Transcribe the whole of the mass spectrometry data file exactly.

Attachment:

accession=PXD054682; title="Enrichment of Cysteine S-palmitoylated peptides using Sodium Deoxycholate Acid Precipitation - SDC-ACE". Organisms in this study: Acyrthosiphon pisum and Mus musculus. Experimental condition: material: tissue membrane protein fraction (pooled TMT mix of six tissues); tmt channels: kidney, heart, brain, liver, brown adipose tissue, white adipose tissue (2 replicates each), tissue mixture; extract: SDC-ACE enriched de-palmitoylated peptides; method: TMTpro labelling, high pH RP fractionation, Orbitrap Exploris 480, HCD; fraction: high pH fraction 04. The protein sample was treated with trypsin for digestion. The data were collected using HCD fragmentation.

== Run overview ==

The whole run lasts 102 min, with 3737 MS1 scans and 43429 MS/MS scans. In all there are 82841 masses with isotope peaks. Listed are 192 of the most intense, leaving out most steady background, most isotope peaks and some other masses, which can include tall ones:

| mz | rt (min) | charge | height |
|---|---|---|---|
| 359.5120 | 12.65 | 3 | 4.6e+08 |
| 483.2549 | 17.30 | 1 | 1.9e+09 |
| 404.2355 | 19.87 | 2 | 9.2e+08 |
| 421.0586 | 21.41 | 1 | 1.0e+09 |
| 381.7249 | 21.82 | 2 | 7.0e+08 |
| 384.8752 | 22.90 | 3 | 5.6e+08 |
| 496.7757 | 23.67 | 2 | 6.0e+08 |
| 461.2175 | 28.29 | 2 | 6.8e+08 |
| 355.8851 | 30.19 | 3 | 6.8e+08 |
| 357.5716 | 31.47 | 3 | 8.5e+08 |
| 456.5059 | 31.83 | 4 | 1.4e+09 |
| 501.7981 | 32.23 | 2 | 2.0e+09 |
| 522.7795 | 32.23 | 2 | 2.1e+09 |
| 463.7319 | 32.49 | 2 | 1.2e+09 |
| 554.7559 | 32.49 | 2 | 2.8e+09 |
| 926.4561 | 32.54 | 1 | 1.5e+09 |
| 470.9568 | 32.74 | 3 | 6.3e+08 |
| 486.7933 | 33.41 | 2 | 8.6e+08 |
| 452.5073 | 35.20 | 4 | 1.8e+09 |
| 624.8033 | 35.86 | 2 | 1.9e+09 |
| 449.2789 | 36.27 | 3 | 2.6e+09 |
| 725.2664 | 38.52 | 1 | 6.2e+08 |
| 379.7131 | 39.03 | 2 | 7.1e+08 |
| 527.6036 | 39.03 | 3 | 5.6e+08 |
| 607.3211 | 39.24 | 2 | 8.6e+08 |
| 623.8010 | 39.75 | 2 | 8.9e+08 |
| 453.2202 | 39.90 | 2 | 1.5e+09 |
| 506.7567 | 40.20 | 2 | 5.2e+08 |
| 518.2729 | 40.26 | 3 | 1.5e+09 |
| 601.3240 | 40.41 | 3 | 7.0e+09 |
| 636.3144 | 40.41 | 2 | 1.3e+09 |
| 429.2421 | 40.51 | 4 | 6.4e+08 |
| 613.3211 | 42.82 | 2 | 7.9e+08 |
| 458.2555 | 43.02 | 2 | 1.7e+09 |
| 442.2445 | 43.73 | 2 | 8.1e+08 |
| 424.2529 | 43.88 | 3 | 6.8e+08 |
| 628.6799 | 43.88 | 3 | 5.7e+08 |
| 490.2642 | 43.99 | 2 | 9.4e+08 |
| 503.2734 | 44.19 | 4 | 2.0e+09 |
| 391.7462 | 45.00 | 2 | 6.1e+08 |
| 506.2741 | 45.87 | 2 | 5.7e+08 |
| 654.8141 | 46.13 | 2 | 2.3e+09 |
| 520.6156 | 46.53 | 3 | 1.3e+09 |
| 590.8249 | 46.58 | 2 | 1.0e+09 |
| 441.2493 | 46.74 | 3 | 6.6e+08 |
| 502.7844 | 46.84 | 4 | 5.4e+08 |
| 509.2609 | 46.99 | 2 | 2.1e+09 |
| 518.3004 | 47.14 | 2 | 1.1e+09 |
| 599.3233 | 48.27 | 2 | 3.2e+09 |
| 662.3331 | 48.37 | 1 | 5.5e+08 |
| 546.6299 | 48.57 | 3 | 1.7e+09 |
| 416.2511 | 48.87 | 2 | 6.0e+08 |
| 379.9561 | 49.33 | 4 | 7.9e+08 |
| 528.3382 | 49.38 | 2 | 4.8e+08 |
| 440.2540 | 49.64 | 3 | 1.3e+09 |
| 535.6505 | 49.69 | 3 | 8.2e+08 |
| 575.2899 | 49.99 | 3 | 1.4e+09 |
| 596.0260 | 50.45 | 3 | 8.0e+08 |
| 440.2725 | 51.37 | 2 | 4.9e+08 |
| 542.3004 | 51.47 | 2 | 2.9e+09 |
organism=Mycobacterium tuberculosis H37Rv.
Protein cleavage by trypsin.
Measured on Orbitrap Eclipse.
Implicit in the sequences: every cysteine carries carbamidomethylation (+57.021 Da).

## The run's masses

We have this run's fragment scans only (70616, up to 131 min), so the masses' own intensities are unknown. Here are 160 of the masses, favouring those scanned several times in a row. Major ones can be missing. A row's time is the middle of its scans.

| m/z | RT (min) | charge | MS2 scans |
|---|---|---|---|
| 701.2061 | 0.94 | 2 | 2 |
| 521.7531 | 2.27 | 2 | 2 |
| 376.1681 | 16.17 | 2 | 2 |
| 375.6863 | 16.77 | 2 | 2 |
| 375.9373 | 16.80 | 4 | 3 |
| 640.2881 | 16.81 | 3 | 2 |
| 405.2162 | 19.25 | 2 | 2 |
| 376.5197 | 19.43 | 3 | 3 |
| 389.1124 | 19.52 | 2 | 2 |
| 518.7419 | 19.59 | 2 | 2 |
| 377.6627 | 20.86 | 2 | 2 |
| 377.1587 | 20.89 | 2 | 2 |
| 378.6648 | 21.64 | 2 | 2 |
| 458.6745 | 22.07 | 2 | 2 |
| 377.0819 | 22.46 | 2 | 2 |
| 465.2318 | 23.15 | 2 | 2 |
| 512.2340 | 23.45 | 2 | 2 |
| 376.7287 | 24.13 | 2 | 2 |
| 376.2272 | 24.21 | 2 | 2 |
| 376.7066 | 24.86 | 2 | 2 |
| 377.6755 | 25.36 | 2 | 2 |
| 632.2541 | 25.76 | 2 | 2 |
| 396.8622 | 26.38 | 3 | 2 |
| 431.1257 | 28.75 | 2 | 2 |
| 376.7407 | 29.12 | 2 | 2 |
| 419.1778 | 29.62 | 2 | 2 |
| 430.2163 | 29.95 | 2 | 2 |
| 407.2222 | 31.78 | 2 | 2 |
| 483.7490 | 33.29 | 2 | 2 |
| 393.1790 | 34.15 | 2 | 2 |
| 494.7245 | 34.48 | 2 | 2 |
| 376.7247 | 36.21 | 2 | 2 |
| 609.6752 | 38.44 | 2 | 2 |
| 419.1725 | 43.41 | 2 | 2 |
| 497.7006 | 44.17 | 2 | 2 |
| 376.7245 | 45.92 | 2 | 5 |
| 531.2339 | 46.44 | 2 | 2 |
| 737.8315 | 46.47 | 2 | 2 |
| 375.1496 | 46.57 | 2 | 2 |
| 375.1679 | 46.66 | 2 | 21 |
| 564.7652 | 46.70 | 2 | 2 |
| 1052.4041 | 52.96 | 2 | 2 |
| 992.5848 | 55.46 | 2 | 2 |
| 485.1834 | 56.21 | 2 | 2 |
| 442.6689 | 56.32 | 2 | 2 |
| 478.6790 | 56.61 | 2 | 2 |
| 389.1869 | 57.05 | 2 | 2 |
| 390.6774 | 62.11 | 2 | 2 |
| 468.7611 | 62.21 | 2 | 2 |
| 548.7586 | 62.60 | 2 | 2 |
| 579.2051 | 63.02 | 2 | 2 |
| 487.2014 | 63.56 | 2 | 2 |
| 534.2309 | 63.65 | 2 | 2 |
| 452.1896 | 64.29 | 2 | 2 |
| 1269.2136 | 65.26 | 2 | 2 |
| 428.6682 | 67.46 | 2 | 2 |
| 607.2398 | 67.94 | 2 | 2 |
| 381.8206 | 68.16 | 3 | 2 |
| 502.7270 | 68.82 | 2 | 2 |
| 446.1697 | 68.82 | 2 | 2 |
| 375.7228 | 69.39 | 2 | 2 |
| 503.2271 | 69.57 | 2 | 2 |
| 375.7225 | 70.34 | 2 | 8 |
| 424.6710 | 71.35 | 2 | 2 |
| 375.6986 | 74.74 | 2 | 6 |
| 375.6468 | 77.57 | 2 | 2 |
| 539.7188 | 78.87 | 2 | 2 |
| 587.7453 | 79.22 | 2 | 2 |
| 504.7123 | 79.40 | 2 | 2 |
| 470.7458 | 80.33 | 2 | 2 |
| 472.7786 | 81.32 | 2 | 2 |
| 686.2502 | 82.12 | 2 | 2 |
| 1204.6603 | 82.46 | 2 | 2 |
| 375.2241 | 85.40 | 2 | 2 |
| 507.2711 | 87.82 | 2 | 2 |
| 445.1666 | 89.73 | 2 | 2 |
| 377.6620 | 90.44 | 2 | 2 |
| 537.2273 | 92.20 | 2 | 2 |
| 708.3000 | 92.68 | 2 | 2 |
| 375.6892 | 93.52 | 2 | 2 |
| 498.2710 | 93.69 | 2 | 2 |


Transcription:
accession=PXD054682; title="Enrichment of Cysteine S-palmitoylated peptides using Sodium Deoxycholate Acid Precipitation - SDC-ACE". Organisms in this study: Acyrthosiphon pisum and Mus musculus. Experimental condition: material: tissue membrane protein fraction (pooled TMT mix of six tissues); tmt channels: kidney, heart, brain, liver, brown adipose tissue, white adipose tissue (2 replicates each), tissue mixture; extract: SDC-ACE enriched de-palmitoylated peptides; method: TMTpro labelling, high pH RP fractionation, Orbitrap Exploris 480, HCD; fraction: high pH fraction 04. The protein sample was treated with trypsin for digestion. The data were collected using HCD fragmentation.

== Run overview ==

The whole run lasts 102 min, with 3737 MS1 scans and 43429 MS/MS scans. In all there are 82841 masses with isotope peaks. Listed are 192 of the most intense, leaving out most steady background, most isotope peaks and some other masses, which can include tall ones:

| mz | rt (min) | charge | height |
|---|---|---|---|
| 359.5120 | 12.65 | 3 | 4.6e+08 |
| 483.2549 | 17.30 | 1 | 1.9e+09 |
| 404.2355 | 19.87 | 2 | 9.2e+08 |
| 421.0586 | 21.41 | 1 | 1.0e+09 |
| 381.7249 | 21.82 | 2 | 7.0e+08 |
| 384.8752 | 22.90 | 3 | 5.6e+08 |
| 496.7757 | 23.67 | 2 | 6.0e+08 |
| 461.2175 | 28.29 | 2 | 6.8e+08 |
| 355.8851 | 30.19 | 3 | 6.8e+08 |
| 357.5716 | 31.47 | 3 | 8.5e+08 |
| 456.5059 | 31.83 | 4 | 1.4e+09 |
| 501.7981 | 32.23 | 2 | 2.0e+09 |
| 522.7795 | 32.23 | 2 | 2.1e+09 |
| 463.7319 | 32.49 | 2 | 1.2e+09 |
| 554.7559 | 32.49 | 2 | 2.8e+09 |
| 926.4561 | 32.54 | 1 | 1.5e+09 |
| 470.9568 | 32.74 | 3 | 6.3e+08 |
| 486.7933 | 33.41 | 2 | 8.6e+08 |
| 452.5073 | 35.20 | 4 | 1.8e+09 |
| 624.8033 | 35.86 | 2 | 1.9e+09 |
| 449.2789 | 36.27 | 3 | 2.6e+09 |
| 725.2664 | 38.52 | 1 | 6.2e+08 |
| 379.7131 | 39.03 | 2 | 7.1e+08 |
| 527.6036 | 39.03 | 3 | 5.6e+08 |
| 607.3211 | 39.24 | 2 | 8.6e+08 |
| 623.8010 | 39.75 | 2 | 8.9e+08 |
| 453.2202 | 39.90 | 2 | 1.5e+09 |
| 506.7567 | 40.20 | 2 | 5.2e+08 |
| 518.2729 | 40.26 | 3 | 1.5e+09 |
| 601.3240 | 40.41 | 3 | 7.0e+09 |
| 636.3144 | 40.41 | 2 | 1.3e+09 |
| 429.2421 | 40.51 | 4 | 6.4e+08 |
| 613.3211 | 42.82 | 2 | 7.9e+08 |
| 458.2555 | 43.02 | 2 | 1.7e+09 |
| 442.2445 | 43.73 | 2 | 8.1e+08 |
| 424.2529 | 43.88 | 3 | 6.8e+08 |
| 628.6799 | 43.88 | 3 | 5.7e+08 |
| 490.2642 | 43.99 | 2 | 9.4e+08 |
| 503.2734 | 44.19 | 4 | 2.0e+09 |
| 391.7462 | 45.00 | 2 | 6.1e+08 |
| 506.2741 | 45.87 | 2 | 5.7e+08 |
| 654.8141 | 46.13 | 2 | 2.3e+09 |
| 520.6156 | 46.53 | 3 | 1.3e+09 |
| 590.8249 | 46.58 | 2 | 1.0e+09 |
| 441.2493 | 46.74 | 3 | 6.6e+08 |
| 502.7844 | 46.84 | 4 | 5.4e+08 |
| 509.2609 | 46.99 | 2 | 2.1e+09 |
| 518.3004 | 47.14 | 2 | 1.1e+09 |
| 599.3233 | 48.27 | 2 | 3.2e+09 |
| 662.3331 | 48.37 | 1 | 5.5e+08 |
| 546.6299 | 48.57 | 3 | 1.7e+09 |
| 416.2511 | 48.87 | 2 | 6.0e+08 |
| 379.9561 | 49.33 | 4 | 7.9e+08 |
| 528.3382 | 49.38 | 2 | 4.8e+08 |
| 440.2540 | 49.64 | 3 | 1.3e+09 |
| 535.6505 | 49.69 | 3 | 8.2e+08 |
| 575.2899 | 49.99 | 3 | 1.4e+09 |
| 596.0260 | 50.45 | 3 | 8.0e+08 |
| 440.2725 | 51.37 | 2 | 4.9e+08 |
| 542.3004 | 51.47 | 2 | 2.9e+09 |
organism=Mycobacterium tuberculosis H37Rv.
Protein cleavage by trypsin.
Measured on Orbitrap Eclipse.
Implicit in the sequences: every cysteine carries carbamidomethylation (+57.021 Da).

## The run's masses

We have this run's fragment scans only (70616, up to 131 min), so the masses' own intensities are unknown. Here are 160 of the masses, favouring those scanned several times in a row. Major ones can be missing. A row's time is the middle of its scans.

| m/z | RT (min) | charge | MS2 scans |
|---|---|---|---|
| 701.2061 | 0.94 | 2 | 2 |
| 521.7531 | 2.27 | 2 | 2 |
| 376.1681 | 16.17 | 2 | 2 |
| 375.6863 | 16.77 | 2 | 2 |
| 375.9373 | 16.80 | 4 | 3 |
| 640.2881 | 16.81 | 3 | 2 |
| 405.2162 | 19.25 | 2 | 2 |
| 376.5197 | 19.43 | 3 | 3 |
| 389.1124 | 19.52 | 2 | 2 |
| 518.7419 | 19.59 | 2 | 2 |
| 377.6627 | 20.86 | 2 | 2 |
| 377.1587 | 20.89 | 2 | 2 |
| 378.6648 | 21.64 | 2 | 2 |
| 458.6745 | 22.07 | 2 | 2 |
| 377.0819 | 22.46 | 2 | 2 |
| 465.2318 | 23.15 | 2 | 2 |
| 512.2340 | 23.45 | 2 | 2 |
| 376.7287 | 24.13 | 2 | 2 |
| 376.2272 | 24.21 | 2 | 2 |
| 376.7066 | 24.86 | 2 | 2 |
| 377.6755 | 25.36 | 2 | 2 |
| 632.2541 | 25.76 | 2 | 2 |
| 396.8622 | 26.38 | 3 | 2 |
| 431.1257 | 28.75 | 2 | 2 |
| 376.7407 | 29.12 | 2 | 2 |
| 419.1778 | 29.62 | 2 | 2 |
| 430.2163 | 29.95 | 2 | 2 |
| 407.2222 | 31.78 | 2 | 2 |
| 483.7490 | 33.29 | 2 | 2 |
| 393.1790 | 34.15 | 2 | 2 |
| 494.7245 | 34.48 | 2 | 2 |
| 376.7247 | 36.21 | 2 | 2 |
| 609.6752 | 38.44 | 2 | 2 |
| 419.1725 | 43.41 | 2 | 2 |
| 497.7006 | 44.17 | 2 | 2 |
| 376.7245 | 45.92 | 2 | 5 |
| 531.2339 | 46.44 | 2 | 2 |
| 737.8315 | 46.47 | 2 | 2 |
| 375.1496 | 46.57 | 2 | 2 |
| 375.1679 | 46.66 | 2 | 21 |
| 564.7652 | 46.70 | 2 | 2 |
| 1052.4041 | 52.96 | 2 | 2 |
| 992.5848 | 55.46 | 2 | 2 |
| 485.1834 | 56.21 | 2 | 2 |
| 442.6689 | 56.32 | 2 | 2 |
| 478.6790 | 56.61 | 2 | 2 |
| 389.1869 | 57.05 | 2 | 2 |
| 390.6774 | 62.11 | 2 | 2 |
| 468.7611 | 62.21 | 2 | 2 |
| 548.7586 | 62.60 | 2 | 2 |
| 579.2051 | 63.02 | 2 | 2 |
| 487.2014 | 63.56 | 2 | 2 |
| 534.2309 | 63.65 | 2 | 2 |
| 452.1896 | 64.29 | 2 | 2 |
| 1269.2136 | 65.26 | 2 | 2 |
| 428.6682 | 67.46 | 2 | 2 |
| 607.2398 | 67.94 | 2 | 2 |
| 381.8206 | 68.16 | 3 | 2 |
| 502.7270 | 68.82 | 2 | 2 |
| 446.1697 | 68.82 | 2 | 2 |
| 375.7228 | 69.39 | 2 | 2 |
| 503.2271 | 69.57 | 2 | 2 |
| 375.7225 | 70.34 | 2 | 8 |
| 424.6710 | 71.35 | 2 | 2 |
| 375.6986 | 74.74 | 2 | 6 |
| 375.6468 | 77.57 | 2 | 2 |
| 539.7188 | 78.87 | 2 | 2 |
| 587.7453 | 79.22 | 2 | 2 |
| 504.7123 | 79.40 | 2 | 2 |
| 470.7458 | 80.33 | 2 | 2 |
| 472.7786 | 81.32 | 2 | 2 |
| 686.2502 | 82.12 | 2 | 2 |
| 1204.6603 | 82.46 | 2 | 2 |
| 375.2241 | 85.40 | 2 | 2 |
| 507.2711 | 87.82 | 2 | 2 |
| 445.1666 | 89.73 | 2 | 2 |
| 377.6620 | 90.44 | 2 | 2 |
| 537.2273 | 92.20 | 2 | 2 |
| 708.3000 | 92.68 | 2 | 2 |
| 375.6892 | 93.52 | 2 | 2 |
| 498.2710 | 93.69 | 2 | 2 |